Mature students know when to show

Oh, the tedium of a lecture on information I already know! Ah, the frustration with concrete and arbitrary attendance policies wielded by teachers convinced of the effectiveness of their methods.
For me, lectures have never been the most effective way to learn. My mind tends to drift too quickly, unless constantly questioned and engaged.
Granted, some professors do give interesting lectures with comments and questions playing a major role, but to those who simply recite facts blindly, I say, let me stay home.
In one of my political science classes, the professor would spout out the information, as the students scribbled frantically to transcribe everything. Two hundred pens, 200 notebooks and 200 heads looking down. What a waste of time and energy.
Perhaps some learn this way. One argument says the lessons are reinforced through listening, reading and writing. The student is forced to think about the material while condensing it into notes.
To cap it off, the teacher gave everybody a perfect outline of the things he had discussed, rendering their notes redundant. I used the outline to learn the material and regretted ever attending class.
Though I believe some who took notes learned the stuff better than I, many people come away from University classes with very fragile knowledge, information that can be regurgitated but not used to form new conclusions.
Is attendance the best way to counter this, or could engaging, discussion-based classes strengthen the understanding? Do these students, like me, learn better through reading and asking questions rather than listening for an hour?
Of course, each discipline has different techniques. For example, in many engineering classes, the professor will work problems on the board while the students attempt to solve them. There is no substitute for this kind of interactive demonstration.
Attending class might have other benefits, like socializing, but in general, I have found class attendance to be a pain I can do without.
What a joy it is then, when a teacher throws an attendance requirement on students!
A perfect example of an unnecessary attendance requirement is found in the composition classes required for most students. What could be more important than learning to communicate one’s ideas through writing? I don’t dispute the importance of learning to write, but I have learned almost nothing from these classes, which I have dropped three times, mostly because of attendance requirements.
Look what I have to go through to appease the department and their rule that I sit through most of the classes.
First, I have to find a class that matches my schedule, or that I can work around. Often I have gone to class when I would have learned more by staying here at the Daily and working on writing, rather than going to that stuffy room and being lectured.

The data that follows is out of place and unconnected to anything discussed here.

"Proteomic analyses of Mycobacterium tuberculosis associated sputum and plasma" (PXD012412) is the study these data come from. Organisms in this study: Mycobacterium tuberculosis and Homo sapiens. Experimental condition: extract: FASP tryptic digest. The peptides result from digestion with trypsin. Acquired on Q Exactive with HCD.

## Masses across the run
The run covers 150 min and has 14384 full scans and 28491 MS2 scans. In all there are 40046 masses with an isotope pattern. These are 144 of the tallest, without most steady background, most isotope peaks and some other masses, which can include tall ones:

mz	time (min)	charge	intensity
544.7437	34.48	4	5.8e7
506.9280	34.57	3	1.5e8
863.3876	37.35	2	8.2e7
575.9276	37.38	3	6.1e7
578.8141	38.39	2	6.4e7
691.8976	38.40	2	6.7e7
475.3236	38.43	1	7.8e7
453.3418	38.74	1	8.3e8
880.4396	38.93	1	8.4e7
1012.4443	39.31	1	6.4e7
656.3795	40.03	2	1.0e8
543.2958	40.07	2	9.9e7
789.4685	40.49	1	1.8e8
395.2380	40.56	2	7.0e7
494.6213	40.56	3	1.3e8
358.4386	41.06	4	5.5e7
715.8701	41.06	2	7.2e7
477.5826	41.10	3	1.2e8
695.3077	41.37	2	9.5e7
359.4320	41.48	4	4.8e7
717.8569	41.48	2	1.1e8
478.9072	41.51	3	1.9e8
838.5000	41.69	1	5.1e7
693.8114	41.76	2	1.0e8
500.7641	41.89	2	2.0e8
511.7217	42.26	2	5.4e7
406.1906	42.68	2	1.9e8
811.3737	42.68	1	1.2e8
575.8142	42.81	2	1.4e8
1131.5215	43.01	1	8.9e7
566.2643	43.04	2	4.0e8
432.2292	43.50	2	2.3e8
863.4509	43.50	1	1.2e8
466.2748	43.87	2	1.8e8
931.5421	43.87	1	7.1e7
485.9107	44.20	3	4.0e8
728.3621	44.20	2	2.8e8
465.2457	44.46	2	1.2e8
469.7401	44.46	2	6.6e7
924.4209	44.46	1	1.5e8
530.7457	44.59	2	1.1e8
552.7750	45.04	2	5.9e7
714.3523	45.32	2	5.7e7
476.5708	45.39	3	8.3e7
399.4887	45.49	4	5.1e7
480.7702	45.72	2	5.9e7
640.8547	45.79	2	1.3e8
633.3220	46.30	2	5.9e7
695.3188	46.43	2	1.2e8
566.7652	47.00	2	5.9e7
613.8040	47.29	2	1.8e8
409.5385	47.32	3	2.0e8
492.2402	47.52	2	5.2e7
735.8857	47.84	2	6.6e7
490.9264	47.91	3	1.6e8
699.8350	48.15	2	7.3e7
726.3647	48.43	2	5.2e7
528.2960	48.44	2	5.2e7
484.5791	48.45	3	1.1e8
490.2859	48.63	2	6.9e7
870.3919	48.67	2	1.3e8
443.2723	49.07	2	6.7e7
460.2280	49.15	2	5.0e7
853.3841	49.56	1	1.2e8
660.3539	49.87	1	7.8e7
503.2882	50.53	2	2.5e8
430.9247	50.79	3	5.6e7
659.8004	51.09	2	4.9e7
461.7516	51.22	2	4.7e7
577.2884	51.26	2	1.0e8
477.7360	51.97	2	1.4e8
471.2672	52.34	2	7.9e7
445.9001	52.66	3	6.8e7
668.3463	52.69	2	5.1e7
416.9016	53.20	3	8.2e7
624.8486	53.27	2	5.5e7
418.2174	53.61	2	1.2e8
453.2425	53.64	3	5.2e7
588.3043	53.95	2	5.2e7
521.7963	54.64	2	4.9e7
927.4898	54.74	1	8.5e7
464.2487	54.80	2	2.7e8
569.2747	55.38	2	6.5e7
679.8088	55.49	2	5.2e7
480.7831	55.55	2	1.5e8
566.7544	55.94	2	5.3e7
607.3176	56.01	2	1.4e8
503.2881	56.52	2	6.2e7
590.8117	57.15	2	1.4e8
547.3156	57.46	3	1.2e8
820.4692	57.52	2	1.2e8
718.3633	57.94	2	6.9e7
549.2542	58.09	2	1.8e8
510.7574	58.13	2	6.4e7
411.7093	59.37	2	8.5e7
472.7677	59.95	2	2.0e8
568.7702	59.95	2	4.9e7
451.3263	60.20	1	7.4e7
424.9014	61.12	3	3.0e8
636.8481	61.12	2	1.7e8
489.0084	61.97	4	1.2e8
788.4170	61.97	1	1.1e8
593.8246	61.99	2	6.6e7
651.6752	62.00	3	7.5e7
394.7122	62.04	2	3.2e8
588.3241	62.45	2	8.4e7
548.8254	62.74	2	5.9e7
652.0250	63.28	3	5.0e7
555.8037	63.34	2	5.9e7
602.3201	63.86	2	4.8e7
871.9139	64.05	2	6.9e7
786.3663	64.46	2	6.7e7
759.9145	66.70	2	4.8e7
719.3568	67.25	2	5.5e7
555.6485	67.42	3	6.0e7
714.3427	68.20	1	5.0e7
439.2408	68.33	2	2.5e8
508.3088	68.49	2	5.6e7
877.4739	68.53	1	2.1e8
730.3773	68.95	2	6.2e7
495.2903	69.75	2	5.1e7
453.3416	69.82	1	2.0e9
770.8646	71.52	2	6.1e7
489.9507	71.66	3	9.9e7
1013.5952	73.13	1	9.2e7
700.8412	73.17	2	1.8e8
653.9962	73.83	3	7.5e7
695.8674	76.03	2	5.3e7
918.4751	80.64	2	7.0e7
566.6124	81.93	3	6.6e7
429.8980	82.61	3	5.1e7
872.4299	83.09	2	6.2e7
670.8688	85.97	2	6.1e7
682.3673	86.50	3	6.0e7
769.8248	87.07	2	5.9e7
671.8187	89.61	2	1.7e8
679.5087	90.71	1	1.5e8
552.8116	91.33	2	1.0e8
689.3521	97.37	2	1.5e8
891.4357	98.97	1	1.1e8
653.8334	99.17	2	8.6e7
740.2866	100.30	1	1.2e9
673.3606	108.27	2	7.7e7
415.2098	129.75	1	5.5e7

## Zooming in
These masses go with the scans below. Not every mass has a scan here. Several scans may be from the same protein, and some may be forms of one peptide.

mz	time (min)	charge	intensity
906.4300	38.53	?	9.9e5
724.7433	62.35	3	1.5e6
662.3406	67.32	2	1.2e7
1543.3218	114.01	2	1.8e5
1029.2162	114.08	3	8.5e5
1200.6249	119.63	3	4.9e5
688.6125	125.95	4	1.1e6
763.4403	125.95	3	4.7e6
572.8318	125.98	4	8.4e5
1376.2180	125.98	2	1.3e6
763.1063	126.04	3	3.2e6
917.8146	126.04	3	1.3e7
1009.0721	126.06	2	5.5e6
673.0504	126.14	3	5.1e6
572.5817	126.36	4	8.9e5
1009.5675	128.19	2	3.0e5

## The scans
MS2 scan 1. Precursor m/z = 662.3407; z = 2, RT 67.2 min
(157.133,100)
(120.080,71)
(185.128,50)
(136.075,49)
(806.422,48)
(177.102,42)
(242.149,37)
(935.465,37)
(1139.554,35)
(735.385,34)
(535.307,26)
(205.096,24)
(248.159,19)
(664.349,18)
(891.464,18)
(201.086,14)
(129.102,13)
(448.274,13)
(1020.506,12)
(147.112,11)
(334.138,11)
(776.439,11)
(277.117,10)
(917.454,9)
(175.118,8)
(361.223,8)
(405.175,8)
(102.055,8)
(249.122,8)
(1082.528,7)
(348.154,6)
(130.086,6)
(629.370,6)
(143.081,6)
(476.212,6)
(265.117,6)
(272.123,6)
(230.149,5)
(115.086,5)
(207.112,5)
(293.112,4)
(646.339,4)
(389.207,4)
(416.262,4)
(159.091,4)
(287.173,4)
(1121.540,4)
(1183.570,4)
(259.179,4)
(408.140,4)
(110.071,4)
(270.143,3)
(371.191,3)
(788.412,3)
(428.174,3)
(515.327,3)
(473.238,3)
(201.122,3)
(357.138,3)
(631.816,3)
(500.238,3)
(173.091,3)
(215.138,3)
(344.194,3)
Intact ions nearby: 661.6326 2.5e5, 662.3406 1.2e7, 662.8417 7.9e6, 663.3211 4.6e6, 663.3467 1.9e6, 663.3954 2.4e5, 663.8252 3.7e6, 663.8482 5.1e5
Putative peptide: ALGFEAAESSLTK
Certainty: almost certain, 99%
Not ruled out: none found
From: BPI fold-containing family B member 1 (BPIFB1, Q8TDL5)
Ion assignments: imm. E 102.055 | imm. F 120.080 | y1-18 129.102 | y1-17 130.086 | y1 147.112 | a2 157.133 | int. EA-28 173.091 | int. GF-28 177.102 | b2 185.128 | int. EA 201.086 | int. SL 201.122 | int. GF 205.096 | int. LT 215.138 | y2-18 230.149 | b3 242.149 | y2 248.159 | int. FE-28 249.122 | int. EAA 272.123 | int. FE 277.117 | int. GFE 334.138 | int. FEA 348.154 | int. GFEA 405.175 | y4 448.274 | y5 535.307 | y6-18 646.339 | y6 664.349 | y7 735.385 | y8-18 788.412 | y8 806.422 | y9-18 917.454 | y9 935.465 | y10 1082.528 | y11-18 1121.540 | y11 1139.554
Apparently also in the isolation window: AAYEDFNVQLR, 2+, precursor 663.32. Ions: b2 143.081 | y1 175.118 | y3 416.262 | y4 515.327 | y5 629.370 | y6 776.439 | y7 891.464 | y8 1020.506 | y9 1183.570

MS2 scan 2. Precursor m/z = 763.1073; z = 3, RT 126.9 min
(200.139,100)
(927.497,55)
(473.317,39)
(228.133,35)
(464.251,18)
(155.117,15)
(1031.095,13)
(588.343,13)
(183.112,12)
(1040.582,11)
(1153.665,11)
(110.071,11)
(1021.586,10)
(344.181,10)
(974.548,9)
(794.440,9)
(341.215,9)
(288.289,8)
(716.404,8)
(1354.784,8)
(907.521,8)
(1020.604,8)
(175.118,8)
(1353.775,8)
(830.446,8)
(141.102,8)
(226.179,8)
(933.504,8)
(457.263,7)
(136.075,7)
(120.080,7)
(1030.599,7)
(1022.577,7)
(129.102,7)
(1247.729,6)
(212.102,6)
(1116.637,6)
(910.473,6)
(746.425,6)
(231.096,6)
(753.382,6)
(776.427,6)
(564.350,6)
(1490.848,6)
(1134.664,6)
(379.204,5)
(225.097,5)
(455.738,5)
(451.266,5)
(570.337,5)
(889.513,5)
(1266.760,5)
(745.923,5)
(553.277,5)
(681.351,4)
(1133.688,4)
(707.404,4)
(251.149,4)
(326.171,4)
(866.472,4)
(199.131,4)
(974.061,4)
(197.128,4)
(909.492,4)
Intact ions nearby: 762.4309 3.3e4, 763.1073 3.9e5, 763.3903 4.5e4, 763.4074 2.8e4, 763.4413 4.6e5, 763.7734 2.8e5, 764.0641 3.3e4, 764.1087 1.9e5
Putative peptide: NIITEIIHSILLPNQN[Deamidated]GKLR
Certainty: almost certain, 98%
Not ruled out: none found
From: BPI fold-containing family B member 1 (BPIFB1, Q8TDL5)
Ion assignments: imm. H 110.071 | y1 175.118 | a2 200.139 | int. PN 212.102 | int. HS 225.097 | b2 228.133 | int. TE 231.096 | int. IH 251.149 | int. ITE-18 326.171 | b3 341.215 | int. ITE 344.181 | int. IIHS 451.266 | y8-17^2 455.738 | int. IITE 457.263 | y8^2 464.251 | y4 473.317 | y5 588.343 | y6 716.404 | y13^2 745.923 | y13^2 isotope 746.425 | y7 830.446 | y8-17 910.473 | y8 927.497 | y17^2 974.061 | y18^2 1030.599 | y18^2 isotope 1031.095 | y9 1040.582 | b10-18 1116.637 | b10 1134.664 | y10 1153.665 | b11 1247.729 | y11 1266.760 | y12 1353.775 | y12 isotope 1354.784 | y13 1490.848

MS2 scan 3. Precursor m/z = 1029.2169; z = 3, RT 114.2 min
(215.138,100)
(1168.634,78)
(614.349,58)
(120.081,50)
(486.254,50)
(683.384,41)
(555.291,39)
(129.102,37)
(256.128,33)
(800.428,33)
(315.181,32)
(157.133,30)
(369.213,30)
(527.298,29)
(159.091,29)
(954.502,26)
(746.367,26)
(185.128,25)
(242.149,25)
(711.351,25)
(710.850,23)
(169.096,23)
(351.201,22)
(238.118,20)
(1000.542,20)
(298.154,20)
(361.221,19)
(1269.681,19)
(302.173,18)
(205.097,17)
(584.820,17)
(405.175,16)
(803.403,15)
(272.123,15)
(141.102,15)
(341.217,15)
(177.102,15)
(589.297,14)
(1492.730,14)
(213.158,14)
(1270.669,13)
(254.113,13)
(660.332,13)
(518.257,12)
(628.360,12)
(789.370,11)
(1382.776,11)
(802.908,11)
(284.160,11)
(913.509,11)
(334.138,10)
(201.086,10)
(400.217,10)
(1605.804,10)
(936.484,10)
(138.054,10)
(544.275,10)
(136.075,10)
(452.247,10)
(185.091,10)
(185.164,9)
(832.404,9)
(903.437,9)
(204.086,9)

Then there’s the drive to school, the parking headache and the walk to class, all done begrudgingly with the hope that there might be even one valuable thing taught that day, or, barring that, that I get something done for my job in the real world.
I sit while the teacher tries to bring people at different levels of skill and experience the same lesson.
The only things due in my thrice-attempted writing course were three papers, but attendance, exercises and participation formed much of the grade.
As an adult who realizes what I am or am not learning while sitting through class, I am annoyed by the department’s self-prescribed role as truancy officer. Why should attendance be among the grading criteria?
One reason came from a teacher I consider brain dead: “That’s just the department’s policy.” Don’t bother questioning it then, you airhead.
Joel Weinsheimer, the composition department head, said student attendance is important in composition classes because they follow a workshop format, with student review at each step of the process. This method of teaching works best if the students are there to perform their part of the process.
He added that, beginning in the fall, the 3000-level composition classes will be discontinued, with each department designating certain classes as “writing intensive.” Whether these are also taught in a workshop format will be up to each department.
There are ways to get around attendance requirements. Perhaps the most wonderful educational invention I’ve run into at the University is the distance education program, whose designers must have realized that many students would prefer to learn on their own time, at their own speed, without waking up early to sit in a stifling room with other bored students.
The independent study classes allow students to work during their free time. Videos and audio tapes supplement the information in the book, and assignments can often be e-mailed to the instructor.
Fortunately, independent study classes are designed to teach the information without the attendance of the teacher or students.
For day classes, why not leave it up to the educational consumer to decide if he or she needs to attend class on a given day, rather than having contrived attendance policies that simply reduce the grade of the competent, but busy, student?
For an acting class, it would be detrimental if most of the participants were missing, but having novice peer reviewers make a few comments on my papers has not improved my writing.
Classes should be graded on objective criteria related to the course work, not on an arbitrary attendance requirement that either wastes students’ time or leaves them with a lesser grade simply because they had better things to do.

Brian Close welcomes comments to [email protected]